A Cultural History of the Hand Grenade, From the Man Who Started It All


3 minute Read

A Cultural History of the Hand Grenade, From the Man Who Started It All

Photo By Byrons Liquor / Facebook

The history of New Orleans is soaked in booze. It’s dripping in cocktail culture, influential bars, and cocktail legends. Then there’s Bourbon Street: 13 blocks of strip clubs, bars, and debauchery. And where there’s debauchery in New Orleans, there’s a good chance there’s a bright, Ecto-Cooler green Hand Grenade in a plastic container nearby.

Hand Grenades rule Bourbon Street, for no other reason than it gets the job done and everyone else has one. Few people are drinking a Hand Grenade for taste — yet the draw of the drink is undeniable. The Flubber-colored drink tastes like sweet melon, and is made with a proprietary mix of liqueurs guarded by the Tropical Isle bar.

“It just tastes super sweet and sugary, and then after about a half hour you suddenly feel super tipsy,” one review on Yelp writes. Another adds, “Must get one. It will leave you dancing on bourbon street.”

That strong, cloyingly sweet drink holds a special place in New Orleans history. What it lacks in cocktail society influence, it makes up for in sheer volume and notoriety. Don’t think for a second, however, that the story and power of the Hand Grenade is trivial.

The Tropical Isle bar debuted with great success at the New Orleans World Exposition in 1984. The theme of the fair was “The World of Rivers — Fresh Waters as a Source of Life.” There was record- low attendance for a world fair, and it was widely considered a flop. But for Tropical Isle owner Earl Bernhardt, it was a success. He rolled money from his concession booth at the fair into a small dive bar 50 feet from Bourbon Street. A dive bar, however, proved harder to sustain.

“We were losing money, and one Saturday night we were looking at Bourbon Street and everyone was walking away with a Hurricane,” Bernhardt tells me over the phone. “I thought, ‘We’ve got to do something to cut into that market.'”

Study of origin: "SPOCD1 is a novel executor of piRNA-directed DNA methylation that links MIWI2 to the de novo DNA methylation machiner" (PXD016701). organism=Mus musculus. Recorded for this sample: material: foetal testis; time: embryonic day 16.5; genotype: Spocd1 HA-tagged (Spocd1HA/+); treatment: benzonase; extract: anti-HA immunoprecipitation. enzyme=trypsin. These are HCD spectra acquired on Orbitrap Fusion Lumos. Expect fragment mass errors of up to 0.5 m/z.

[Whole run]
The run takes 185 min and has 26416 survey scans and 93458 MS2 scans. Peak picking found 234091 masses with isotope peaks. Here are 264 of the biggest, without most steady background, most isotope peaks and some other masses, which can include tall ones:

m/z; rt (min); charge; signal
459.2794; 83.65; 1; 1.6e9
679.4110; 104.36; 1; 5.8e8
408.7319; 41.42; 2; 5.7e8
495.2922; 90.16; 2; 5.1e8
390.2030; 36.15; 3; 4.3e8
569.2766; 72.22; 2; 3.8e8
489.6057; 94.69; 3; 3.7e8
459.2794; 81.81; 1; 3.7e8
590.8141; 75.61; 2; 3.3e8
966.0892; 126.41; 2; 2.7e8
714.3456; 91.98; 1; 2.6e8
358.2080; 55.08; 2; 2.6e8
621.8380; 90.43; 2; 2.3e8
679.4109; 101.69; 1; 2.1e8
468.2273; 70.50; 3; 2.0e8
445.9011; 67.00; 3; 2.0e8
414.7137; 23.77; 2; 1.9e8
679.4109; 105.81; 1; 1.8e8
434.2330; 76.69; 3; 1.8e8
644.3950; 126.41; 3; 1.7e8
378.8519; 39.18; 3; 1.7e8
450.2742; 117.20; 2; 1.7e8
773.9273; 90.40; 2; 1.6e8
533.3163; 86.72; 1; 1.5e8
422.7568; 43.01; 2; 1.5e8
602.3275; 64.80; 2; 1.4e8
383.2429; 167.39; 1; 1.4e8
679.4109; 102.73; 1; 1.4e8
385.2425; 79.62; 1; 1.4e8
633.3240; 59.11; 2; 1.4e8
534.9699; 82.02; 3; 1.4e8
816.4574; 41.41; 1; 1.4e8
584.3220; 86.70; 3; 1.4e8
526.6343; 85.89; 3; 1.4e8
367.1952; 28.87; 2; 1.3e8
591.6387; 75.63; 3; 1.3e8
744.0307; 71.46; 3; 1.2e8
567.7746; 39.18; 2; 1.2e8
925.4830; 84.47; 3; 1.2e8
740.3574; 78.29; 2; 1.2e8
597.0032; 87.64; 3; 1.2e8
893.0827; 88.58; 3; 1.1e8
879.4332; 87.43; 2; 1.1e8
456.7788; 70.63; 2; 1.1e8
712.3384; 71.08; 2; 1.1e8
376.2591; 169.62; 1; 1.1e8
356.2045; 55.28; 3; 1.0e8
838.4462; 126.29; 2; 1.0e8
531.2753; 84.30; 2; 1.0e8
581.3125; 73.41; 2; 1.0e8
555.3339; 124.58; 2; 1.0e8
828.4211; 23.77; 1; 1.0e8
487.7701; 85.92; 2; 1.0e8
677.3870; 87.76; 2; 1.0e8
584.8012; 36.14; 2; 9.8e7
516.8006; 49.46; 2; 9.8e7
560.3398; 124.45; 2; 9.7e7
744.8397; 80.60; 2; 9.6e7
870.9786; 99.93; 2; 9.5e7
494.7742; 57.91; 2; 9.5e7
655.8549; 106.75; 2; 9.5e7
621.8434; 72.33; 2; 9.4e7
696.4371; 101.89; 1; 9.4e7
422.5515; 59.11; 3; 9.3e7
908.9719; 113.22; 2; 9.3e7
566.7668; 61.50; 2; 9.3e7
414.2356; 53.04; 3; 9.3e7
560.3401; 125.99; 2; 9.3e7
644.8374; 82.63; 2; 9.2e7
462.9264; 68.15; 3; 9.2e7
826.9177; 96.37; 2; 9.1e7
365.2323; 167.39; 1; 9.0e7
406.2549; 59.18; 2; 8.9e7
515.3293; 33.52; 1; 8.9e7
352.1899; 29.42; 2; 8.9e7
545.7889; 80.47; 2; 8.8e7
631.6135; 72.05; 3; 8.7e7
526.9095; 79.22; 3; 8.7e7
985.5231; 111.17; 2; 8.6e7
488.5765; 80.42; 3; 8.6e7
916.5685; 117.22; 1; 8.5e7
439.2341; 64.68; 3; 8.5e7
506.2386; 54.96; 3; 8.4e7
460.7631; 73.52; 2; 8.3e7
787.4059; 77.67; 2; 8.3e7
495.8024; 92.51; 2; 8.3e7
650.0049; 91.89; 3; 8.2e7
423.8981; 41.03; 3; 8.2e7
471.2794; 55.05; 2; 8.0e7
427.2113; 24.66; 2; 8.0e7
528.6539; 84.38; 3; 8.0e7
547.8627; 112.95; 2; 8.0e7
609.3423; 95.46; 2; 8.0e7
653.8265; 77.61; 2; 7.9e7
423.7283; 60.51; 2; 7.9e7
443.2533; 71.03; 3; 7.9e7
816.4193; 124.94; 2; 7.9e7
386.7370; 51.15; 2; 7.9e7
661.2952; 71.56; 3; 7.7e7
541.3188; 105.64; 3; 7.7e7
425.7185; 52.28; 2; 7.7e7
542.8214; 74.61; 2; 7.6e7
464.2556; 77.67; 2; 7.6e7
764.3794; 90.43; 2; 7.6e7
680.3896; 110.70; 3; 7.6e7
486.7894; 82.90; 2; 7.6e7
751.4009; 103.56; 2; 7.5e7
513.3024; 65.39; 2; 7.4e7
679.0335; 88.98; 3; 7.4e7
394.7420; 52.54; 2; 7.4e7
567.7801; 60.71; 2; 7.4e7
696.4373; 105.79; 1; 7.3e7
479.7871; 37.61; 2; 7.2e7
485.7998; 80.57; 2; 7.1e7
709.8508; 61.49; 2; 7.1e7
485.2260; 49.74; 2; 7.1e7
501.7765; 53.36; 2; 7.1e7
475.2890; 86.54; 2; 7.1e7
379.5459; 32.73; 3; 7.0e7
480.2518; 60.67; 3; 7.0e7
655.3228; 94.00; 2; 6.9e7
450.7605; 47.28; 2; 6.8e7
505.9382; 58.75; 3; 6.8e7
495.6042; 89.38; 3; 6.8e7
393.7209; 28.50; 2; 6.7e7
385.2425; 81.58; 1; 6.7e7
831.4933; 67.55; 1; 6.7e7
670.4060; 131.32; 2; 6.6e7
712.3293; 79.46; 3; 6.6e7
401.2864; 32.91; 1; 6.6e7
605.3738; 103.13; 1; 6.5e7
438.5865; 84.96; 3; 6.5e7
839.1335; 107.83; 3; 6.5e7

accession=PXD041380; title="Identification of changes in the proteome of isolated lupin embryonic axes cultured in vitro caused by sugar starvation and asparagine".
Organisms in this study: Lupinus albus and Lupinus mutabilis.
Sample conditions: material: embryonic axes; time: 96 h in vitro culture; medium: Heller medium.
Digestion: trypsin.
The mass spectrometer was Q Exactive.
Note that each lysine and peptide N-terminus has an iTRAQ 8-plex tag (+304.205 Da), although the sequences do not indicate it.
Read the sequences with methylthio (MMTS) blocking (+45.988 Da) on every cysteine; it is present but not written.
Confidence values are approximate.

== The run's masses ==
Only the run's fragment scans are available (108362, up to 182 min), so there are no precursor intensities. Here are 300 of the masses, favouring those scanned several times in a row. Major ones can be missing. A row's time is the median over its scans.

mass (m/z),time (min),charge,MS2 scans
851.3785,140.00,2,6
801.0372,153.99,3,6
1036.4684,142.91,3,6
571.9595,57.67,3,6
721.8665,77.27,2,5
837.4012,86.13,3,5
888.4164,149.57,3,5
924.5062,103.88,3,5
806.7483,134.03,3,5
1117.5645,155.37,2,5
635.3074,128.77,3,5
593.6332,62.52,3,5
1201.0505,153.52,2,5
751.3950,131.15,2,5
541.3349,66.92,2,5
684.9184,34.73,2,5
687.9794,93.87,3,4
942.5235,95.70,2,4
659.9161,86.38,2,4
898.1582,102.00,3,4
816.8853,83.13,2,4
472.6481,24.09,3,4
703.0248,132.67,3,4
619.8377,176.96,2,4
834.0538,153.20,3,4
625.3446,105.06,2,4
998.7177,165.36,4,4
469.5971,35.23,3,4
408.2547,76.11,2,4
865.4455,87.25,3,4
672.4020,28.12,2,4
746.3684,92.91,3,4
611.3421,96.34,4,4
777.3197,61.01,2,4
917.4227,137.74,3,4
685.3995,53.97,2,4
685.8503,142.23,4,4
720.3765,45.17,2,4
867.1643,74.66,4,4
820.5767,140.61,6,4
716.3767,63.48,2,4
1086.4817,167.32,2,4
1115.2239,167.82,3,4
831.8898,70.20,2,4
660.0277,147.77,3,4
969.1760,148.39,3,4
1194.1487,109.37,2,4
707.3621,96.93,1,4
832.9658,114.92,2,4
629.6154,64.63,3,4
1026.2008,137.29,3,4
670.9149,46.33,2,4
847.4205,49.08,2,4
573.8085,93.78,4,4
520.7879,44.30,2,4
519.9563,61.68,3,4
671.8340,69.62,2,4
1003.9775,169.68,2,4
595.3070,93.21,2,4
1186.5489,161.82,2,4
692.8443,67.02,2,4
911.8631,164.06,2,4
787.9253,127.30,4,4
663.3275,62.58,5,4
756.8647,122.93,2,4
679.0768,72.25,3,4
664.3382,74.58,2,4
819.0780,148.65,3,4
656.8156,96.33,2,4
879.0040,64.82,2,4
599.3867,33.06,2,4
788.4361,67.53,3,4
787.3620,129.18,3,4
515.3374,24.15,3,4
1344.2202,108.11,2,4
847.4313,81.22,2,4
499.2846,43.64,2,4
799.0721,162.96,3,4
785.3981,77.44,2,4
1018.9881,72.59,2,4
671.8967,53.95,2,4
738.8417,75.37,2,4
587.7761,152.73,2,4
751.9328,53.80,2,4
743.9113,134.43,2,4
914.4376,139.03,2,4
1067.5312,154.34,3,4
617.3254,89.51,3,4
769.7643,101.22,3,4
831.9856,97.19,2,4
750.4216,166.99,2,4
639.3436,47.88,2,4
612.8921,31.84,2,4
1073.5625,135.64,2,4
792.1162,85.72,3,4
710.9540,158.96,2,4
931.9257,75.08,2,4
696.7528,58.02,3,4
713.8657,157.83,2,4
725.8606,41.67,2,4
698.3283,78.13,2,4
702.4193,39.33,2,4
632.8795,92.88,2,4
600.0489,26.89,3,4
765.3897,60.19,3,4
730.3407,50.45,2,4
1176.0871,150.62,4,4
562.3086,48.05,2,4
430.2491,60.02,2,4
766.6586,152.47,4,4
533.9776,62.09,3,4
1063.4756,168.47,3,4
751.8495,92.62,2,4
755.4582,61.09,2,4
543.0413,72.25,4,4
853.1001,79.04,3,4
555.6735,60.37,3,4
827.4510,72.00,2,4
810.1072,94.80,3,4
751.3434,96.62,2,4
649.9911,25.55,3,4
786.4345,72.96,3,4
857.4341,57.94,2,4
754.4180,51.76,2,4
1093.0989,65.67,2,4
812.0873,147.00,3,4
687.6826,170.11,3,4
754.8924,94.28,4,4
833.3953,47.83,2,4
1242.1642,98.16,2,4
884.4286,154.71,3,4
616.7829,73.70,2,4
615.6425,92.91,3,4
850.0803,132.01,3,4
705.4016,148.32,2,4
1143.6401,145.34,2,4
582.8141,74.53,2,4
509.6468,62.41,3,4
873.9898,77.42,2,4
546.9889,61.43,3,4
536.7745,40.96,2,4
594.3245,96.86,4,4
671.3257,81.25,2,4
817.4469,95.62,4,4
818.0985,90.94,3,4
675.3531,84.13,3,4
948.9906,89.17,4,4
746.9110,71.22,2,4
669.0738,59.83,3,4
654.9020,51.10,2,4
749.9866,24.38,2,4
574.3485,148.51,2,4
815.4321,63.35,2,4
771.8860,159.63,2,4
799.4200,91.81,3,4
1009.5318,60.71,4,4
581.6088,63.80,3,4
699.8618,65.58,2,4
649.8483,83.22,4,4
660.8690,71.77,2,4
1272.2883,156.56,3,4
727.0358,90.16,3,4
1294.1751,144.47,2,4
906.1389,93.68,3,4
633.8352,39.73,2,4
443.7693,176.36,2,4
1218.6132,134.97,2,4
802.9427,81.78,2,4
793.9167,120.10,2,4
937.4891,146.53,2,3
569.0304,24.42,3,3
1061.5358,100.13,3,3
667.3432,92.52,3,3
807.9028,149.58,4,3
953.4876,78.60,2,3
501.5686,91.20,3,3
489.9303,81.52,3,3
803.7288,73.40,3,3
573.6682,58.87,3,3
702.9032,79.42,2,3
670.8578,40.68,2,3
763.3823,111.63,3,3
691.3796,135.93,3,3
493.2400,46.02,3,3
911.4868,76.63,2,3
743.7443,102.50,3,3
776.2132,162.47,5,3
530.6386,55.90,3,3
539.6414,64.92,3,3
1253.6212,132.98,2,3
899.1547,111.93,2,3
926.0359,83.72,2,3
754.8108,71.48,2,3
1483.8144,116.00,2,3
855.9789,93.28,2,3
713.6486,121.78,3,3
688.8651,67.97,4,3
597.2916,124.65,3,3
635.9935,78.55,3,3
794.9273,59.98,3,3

Bernhardt and his partner settled on a name — the Hand Grenade — and a color: green, for the military. For three weeks, he tested out different recipes. Finally, he settled on a 13-ingredient mix.

The Tropical Isle’s catch phrase exclaims: “Hand Grenade Drink from Tropical Isle is New Orleans Most Powerful Drink!” It’s the same sentence you hear today while walking past vendors hawking the destructive liquid from hole-in-the-wall spots facing the sidewalk. You hear it, you want one, so you try to go into the nearest bar and order it like you would any other drink.

But not just any bar can sell them. Legally, Hand Grenades can only be sold at the six Tropical Isle locations, thanks to trademarks the bar holds. Every single Hand Grenade you see littering the streets of New Orleans is from one company.

Tropical Isle has four active trademarks registered with the U.S. Patent and Trademark Office. One is for a non-alcoholic Hand Grenade mix filed in 1993. One is for prepared alcoholic cocktails filed in 1993. One is for a low-sugar Skinny Hand Grenade filed in 2011, and one is for the phrase “Home of the Hand Grenade” filed in 2002. And Tropical Isle is ready to go after anyone trying to infringe on those trademarks.

“A $250 cash reward is offered to anyone furnishing information that leads to the identification and termination of the illegal use of our federally registered trademark the Hand Grenade or Grenade,” the Tropical Isle website reads. Bernhardt confirms to me that chasing down impersonators isn’t a rare occurrence. He’s hired a full-time trademark firm to track mentions of Hand Grenades and keep people in check. He’s never lost a trademark case in court.

Complete ownership has paid off for Tropical Isle. Bernhardt tells me he sells one million Hand Grenades every year. He swears the recipe hasn’t changed, but Tropical Isle’s locations couldn’t keep up with demand while making each and every cocktail by hand. Today, 55-gallon tanks full of Hand Grenade concentrate are mixed with alcohol and water, and then pumped through refrigerated lines to the bartender.

I’ve personally never strolled down Bourbon Street without seeing one, and very few times have I strolled Bourbon Street without buying one (Bernhardt says he’s more of a Crown Royal-on-the rocks-with-a dash-of-water type of guy, but he’ll enjoy the occasional Hand Grenade). And if you want variety, Hand Grenades have that now, too. They come on the rocks, frozen, low sugar, and in a Martini version (vodka with Hand Grenade flavoring).

It’s important to stick to just one, though. Tropical Isle itself warns what can happen if you drink too many. Three Hand Grenades “will result in complete loss of your inhibitions.” At five, well, “you’re on your own! We don’t recommend drinking 5!”

Five Hand Grenades deep is not where you want to be while in New Orleans — or anywhere for that matter. New Orleans is one of the best drinking cities in the world. It deserves every bit of credit for its influence on modern drinking culture. It’s also a land of tacky tourist traps that have become as much a part of the culture as Sazeracs, whether you like it or not. Hand Grenades are literally protected by U.S. law. So embrace it, and embrace the Hand Grenade.

, , ,


Share This!